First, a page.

The young female victims are not entirely without advocates. The Costa Rican child protective services, federal law enforcement, and health department are always on the lookout, but rescuing these girls provides only a temporary fix. Once they are extricated from an exploitative situation, the best case scenario is that they spend a couple nights in a hospital. But with no stable home to which they can return, they are typically released back to the streets.
So Lynch, Brackmann, and Williams are partnering to give these girls more stable advocacy. They are building a home for them, the first of its kind to be licensed by PANI, Costa Rica’s child protection services. They have garnered input and support from physicians, psychologists, attorneys, and every necessary government agency, and the program, called Seeds of Hope, will operate as a 501(c)3 under Hands of Hope Ministries. They will be able to shelter, rehabilitate, and educate twelve girls at a time in four residential “pods” and one classroom. The girls have been selected based on need, giving priority to those with babies and those considered most emotionally at-risk. Seeds of Hope has a partnership with the Department of Education allowing for the girls to complete self-paced programs with weekly DOE check-in.
“Due to their circumstances, they are very behind in their level of education, and the school is extremely dangerous.” Lynch reports. “The taxi drivers will line up outside of the school to pick up underage girls for tourists. We plan on buying a car for transportation for extracurricular activities.”
Protection is obviously a major concern; as it turns out, the land Seeds of Hope will be leasing is owned by a former LAPD officer who now runs a security company in Quepos, and he has offered his services to safeguard the girls. It will cost $50,000 to construct the home, and that money is being raised through grants and fundraisers. Lynch even spear-headed a clothing drive through Island Tan here in Daniel Island, a business that has further bolstered the project by encouraging patrons to support its start-up. In an effort to keep the girls off the streets in the interim, the Seeds of Hope team has taught them how to make and sell Tica Toes, an anklet/flip flop-like accessory made from fabric and buttons or beads. In the first weekend of their small-group production, the girls made 140 Tica Toes, sold them in the local market, and earned enough money to buy the rice, beans, and diapers needed to sustain them another week. Most remarkable, however, was the fact that the U.S. Embassy heard about the venture and donated $10,000 to Seeds of Hope.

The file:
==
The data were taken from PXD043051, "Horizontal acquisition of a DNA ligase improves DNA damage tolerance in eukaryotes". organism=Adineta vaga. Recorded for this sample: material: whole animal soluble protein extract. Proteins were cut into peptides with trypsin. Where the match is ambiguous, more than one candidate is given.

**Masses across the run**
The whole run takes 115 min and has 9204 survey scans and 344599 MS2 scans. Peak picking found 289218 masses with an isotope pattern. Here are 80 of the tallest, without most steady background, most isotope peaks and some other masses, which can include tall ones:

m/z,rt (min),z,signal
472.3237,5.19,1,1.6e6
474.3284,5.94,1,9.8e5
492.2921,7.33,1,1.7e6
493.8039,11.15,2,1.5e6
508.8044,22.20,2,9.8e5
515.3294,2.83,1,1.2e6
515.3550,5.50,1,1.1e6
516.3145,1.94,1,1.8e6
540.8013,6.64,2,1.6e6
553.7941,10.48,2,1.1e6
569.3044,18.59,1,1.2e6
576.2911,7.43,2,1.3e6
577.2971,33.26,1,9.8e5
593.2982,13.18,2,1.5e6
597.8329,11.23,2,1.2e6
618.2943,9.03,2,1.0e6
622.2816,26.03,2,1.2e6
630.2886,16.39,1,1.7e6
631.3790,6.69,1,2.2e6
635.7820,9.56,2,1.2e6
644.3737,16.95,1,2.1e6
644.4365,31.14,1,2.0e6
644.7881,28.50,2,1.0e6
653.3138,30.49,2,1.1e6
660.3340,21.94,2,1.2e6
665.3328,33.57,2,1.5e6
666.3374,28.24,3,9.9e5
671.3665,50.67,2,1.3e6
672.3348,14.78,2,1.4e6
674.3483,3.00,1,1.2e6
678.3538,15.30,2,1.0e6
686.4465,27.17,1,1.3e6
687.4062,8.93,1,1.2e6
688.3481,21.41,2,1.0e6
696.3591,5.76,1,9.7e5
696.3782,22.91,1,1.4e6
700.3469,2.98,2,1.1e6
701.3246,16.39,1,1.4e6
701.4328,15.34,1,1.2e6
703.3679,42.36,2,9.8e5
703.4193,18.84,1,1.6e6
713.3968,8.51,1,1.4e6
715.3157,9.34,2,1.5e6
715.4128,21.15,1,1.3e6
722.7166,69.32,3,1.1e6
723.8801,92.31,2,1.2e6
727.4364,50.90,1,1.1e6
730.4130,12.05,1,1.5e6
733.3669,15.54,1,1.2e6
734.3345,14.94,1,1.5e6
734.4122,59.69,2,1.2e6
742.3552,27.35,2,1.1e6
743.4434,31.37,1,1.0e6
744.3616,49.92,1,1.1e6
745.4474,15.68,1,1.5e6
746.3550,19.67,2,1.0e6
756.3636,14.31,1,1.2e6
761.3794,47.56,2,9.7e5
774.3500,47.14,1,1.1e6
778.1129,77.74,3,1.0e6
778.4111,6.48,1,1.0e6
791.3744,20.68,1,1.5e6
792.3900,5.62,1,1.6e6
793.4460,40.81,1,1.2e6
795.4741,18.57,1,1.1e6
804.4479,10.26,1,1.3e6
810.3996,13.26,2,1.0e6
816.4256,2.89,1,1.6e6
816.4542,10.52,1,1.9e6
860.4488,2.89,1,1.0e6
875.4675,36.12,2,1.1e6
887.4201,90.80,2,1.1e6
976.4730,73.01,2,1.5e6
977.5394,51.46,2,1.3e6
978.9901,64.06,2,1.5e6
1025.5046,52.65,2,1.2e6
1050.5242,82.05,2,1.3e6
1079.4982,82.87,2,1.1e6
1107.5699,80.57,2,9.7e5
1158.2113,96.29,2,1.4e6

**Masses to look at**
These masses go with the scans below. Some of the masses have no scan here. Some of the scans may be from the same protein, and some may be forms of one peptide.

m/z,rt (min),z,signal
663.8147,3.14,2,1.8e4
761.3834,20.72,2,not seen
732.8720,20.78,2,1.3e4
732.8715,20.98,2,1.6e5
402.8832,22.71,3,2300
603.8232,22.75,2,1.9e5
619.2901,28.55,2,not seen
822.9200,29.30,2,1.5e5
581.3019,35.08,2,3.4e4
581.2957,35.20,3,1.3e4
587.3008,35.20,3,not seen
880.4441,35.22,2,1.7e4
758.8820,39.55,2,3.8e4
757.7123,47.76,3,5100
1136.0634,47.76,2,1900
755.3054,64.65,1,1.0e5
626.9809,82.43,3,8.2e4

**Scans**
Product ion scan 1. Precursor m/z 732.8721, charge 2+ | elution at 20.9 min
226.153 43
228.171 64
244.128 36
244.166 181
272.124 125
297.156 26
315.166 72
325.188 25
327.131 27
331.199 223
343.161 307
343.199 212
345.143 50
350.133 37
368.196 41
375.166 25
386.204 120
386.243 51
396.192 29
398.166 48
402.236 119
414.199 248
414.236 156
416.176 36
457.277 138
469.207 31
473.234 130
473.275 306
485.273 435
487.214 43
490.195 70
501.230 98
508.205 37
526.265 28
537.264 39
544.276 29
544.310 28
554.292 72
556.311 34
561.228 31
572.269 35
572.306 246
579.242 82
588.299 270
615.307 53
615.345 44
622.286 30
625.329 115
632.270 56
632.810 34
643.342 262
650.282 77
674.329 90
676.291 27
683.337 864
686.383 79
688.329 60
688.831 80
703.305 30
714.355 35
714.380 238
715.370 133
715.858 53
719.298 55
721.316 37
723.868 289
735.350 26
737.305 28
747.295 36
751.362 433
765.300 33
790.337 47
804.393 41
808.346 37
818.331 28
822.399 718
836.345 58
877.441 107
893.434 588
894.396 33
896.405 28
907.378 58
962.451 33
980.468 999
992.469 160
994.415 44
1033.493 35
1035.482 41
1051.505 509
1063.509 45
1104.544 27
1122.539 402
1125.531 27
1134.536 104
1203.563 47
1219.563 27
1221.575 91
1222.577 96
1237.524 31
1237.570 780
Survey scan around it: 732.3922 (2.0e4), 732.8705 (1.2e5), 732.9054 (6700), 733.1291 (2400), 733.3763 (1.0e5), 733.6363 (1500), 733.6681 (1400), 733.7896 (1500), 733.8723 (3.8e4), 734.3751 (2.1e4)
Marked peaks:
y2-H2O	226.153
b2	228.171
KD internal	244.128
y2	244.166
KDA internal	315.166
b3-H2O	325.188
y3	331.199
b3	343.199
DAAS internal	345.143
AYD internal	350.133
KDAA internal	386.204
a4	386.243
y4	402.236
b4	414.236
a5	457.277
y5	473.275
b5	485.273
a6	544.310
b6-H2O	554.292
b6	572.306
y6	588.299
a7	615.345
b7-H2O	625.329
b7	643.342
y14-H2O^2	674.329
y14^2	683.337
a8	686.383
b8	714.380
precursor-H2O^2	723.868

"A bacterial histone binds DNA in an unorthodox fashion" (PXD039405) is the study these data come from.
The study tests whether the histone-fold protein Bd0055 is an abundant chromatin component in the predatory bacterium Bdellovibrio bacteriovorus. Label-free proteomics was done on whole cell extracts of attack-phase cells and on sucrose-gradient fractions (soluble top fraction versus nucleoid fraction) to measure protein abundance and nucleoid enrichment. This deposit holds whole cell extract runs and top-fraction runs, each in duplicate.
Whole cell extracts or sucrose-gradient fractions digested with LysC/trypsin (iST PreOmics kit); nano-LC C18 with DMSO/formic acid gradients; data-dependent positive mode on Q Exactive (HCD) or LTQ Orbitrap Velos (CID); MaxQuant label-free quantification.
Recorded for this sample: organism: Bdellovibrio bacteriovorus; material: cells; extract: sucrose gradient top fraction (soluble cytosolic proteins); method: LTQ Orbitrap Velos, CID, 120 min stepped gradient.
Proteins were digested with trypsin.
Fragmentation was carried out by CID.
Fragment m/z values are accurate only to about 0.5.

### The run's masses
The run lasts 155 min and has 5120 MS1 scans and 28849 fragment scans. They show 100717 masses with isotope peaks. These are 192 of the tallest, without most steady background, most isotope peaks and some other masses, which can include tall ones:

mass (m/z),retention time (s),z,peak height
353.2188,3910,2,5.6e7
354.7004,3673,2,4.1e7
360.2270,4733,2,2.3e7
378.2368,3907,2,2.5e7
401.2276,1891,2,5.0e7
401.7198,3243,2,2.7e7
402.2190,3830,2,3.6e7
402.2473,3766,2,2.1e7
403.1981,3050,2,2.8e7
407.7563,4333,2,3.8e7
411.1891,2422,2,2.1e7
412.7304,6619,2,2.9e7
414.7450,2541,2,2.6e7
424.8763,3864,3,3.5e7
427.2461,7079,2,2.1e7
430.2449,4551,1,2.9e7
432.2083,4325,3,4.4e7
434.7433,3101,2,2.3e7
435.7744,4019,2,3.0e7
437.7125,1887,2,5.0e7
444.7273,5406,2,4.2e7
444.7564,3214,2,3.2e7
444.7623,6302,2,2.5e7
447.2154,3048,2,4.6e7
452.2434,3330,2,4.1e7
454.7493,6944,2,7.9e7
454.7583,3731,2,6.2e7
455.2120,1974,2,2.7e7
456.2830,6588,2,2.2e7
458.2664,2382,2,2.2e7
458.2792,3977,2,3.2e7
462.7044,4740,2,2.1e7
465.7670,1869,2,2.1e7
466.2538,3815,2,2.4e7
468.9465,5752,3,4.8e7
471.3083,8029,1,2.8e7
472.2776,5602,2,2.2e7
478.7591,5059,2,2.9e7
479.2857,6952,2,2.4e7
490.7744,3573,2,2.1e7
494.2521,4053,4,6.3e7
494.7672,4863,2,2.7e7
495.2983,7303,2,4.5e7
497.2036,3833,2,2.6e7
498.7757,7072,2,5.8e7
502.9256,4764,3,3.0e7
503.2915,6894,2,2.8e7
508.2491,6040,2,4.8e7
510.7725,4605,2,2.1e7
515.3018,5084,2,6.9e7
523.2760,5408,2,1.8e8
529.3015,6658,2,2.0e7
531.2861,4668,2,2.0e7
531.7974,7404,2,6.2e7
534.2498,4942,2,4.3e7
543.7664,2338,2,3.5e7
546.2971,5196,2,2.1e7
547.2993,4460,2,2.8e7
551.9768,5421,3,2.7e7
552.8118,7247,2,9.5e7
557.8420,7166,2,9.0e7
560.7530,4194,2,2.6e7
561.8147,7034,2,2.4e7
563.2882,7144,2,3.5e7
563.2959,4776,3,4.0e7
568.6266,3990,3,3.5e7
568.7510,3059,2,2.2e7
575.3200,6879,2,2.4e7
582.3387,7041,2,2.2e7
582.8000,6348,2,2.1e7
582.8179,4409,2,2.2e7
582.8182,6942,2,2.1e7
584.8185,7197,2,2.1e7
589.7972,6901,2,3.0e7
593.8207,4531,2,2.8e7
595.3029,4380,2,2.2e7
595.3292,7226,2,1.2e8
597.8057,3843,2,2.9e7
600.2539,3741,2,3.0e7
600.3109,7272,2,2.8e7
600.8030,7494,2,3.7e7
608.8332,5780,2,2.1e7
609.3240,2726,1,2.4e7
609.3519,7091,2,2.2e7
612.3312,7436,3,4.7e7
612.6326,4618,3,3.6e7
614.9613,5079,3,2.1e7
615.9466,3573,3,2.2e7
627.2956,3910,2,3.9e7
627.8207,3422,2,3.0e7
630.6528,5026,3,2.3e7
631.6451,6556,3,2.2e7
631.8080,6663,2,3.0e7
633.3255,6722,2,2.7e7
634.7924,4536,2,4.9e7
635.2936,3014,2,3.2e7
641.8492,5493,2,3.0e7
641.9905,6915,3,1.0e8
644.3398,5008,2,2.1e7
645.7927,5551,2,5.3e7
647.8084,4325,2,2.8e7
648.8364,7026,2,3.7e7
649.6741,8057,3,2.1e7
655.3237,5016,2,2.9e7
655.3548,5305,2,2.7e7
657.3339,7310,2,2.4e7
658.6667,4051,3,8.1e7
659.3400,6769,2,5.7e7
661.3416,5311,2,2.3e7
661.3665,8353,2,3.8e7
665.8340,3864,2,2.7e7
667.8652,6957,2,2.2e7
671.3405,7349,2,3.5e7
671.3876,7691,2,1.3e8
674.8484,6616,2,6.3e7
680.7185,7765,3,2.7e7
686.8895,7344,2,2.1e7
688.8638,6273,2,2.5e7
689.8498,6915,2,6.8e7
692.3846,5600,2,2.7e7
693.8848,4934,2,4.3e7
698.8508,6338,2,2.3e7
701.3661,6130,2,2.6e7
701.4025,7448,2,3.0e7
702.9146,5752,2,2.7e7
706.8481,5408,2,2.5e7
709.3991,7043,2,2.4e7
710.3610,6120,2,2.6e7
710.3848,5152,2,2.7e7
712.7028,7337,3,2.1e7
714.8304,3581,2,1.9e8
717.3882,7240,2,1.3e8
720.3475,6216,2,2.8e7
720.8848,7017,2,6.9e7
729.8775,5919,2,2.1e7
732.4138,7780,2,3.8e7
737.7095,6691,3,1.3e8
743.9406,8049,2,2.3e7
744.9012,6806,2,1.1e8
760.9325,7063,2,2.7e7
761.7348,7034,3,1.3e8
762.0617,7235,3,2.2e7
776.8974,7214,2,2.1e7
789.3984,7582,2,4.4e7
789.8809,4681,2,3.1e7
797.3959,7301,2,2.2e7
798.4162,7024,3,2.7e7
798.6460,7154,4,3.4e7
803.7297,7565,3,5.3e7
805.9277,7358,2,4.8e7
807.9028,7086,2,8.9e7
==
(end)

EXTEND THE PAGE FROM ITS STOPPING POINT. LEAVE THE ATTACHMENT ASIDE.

Ideally, the organization would identify two or three primary corporate or private sponsors on which they could depend into the foreseeable future. There will be ongoing day-to-day living expenses, and while the Tica Toes project teaches them a small trade and will provide a decent financial bridge, the girls will need more backing until they develop employable skills and graduate the Seeds of Hope program.
Lynch knows these girls want more than to be indentured prostitutes; she’s asked them. They’ve opened up to her about their desires to become doctors, counselors, and teachers. They want to learn how to speak better English, deal with finances, and be good mothers. On one occasion, Lynch gave the girls a list of words, such as trust, friendship, and honesty, and asked each of them to point out that which was most important. The one that resonated with Lynch was the girls who chose trust. She stated, “I hear people talk about it (the word trust), but I'm not really sure what it means.”
This summer, Lynch is looking to be the agent of change for that absence of trust. In the next four weeks, she will sell her car, pack only her necessities, and leave the security of her job and her home in Mount Pleasant to live full-time in the Seeds of Hope home. “If you would have told me, back when my friends and I were trying to decide between Costa Rica and the Bahamas for a vacation, that I would end up setting up a home for victims of sex trafficking, I would have thought you were crazy.” Lynch confesses. “My goal was to graduate from the Citadel, climb the corporate ladder, and make a ton of money. But my experience – studying abroad, counseling at the Lowcountry Pregnancy Center, specializing in leadership through my MBA – really all led me to this.” It may not have been the track Lynch intended, but it is the one for which she was destined.
To help Lynch with her journey to, and living expenses in, Costa Rica, a tax deductible donation can be made to Hands Up High Ministries (with “Holly Lynch” in the subject line) and mailed to: Hands up High Ministries, PO Box 301510, Escondido, CA 92030. Or visit www.seedsofhopehome.org, click the Donate tab, and email Lynch at email@example.com so that she can ensure funds are directed to her support. Learn more about the Seeds of Hope project, and follow its progress, at their website above.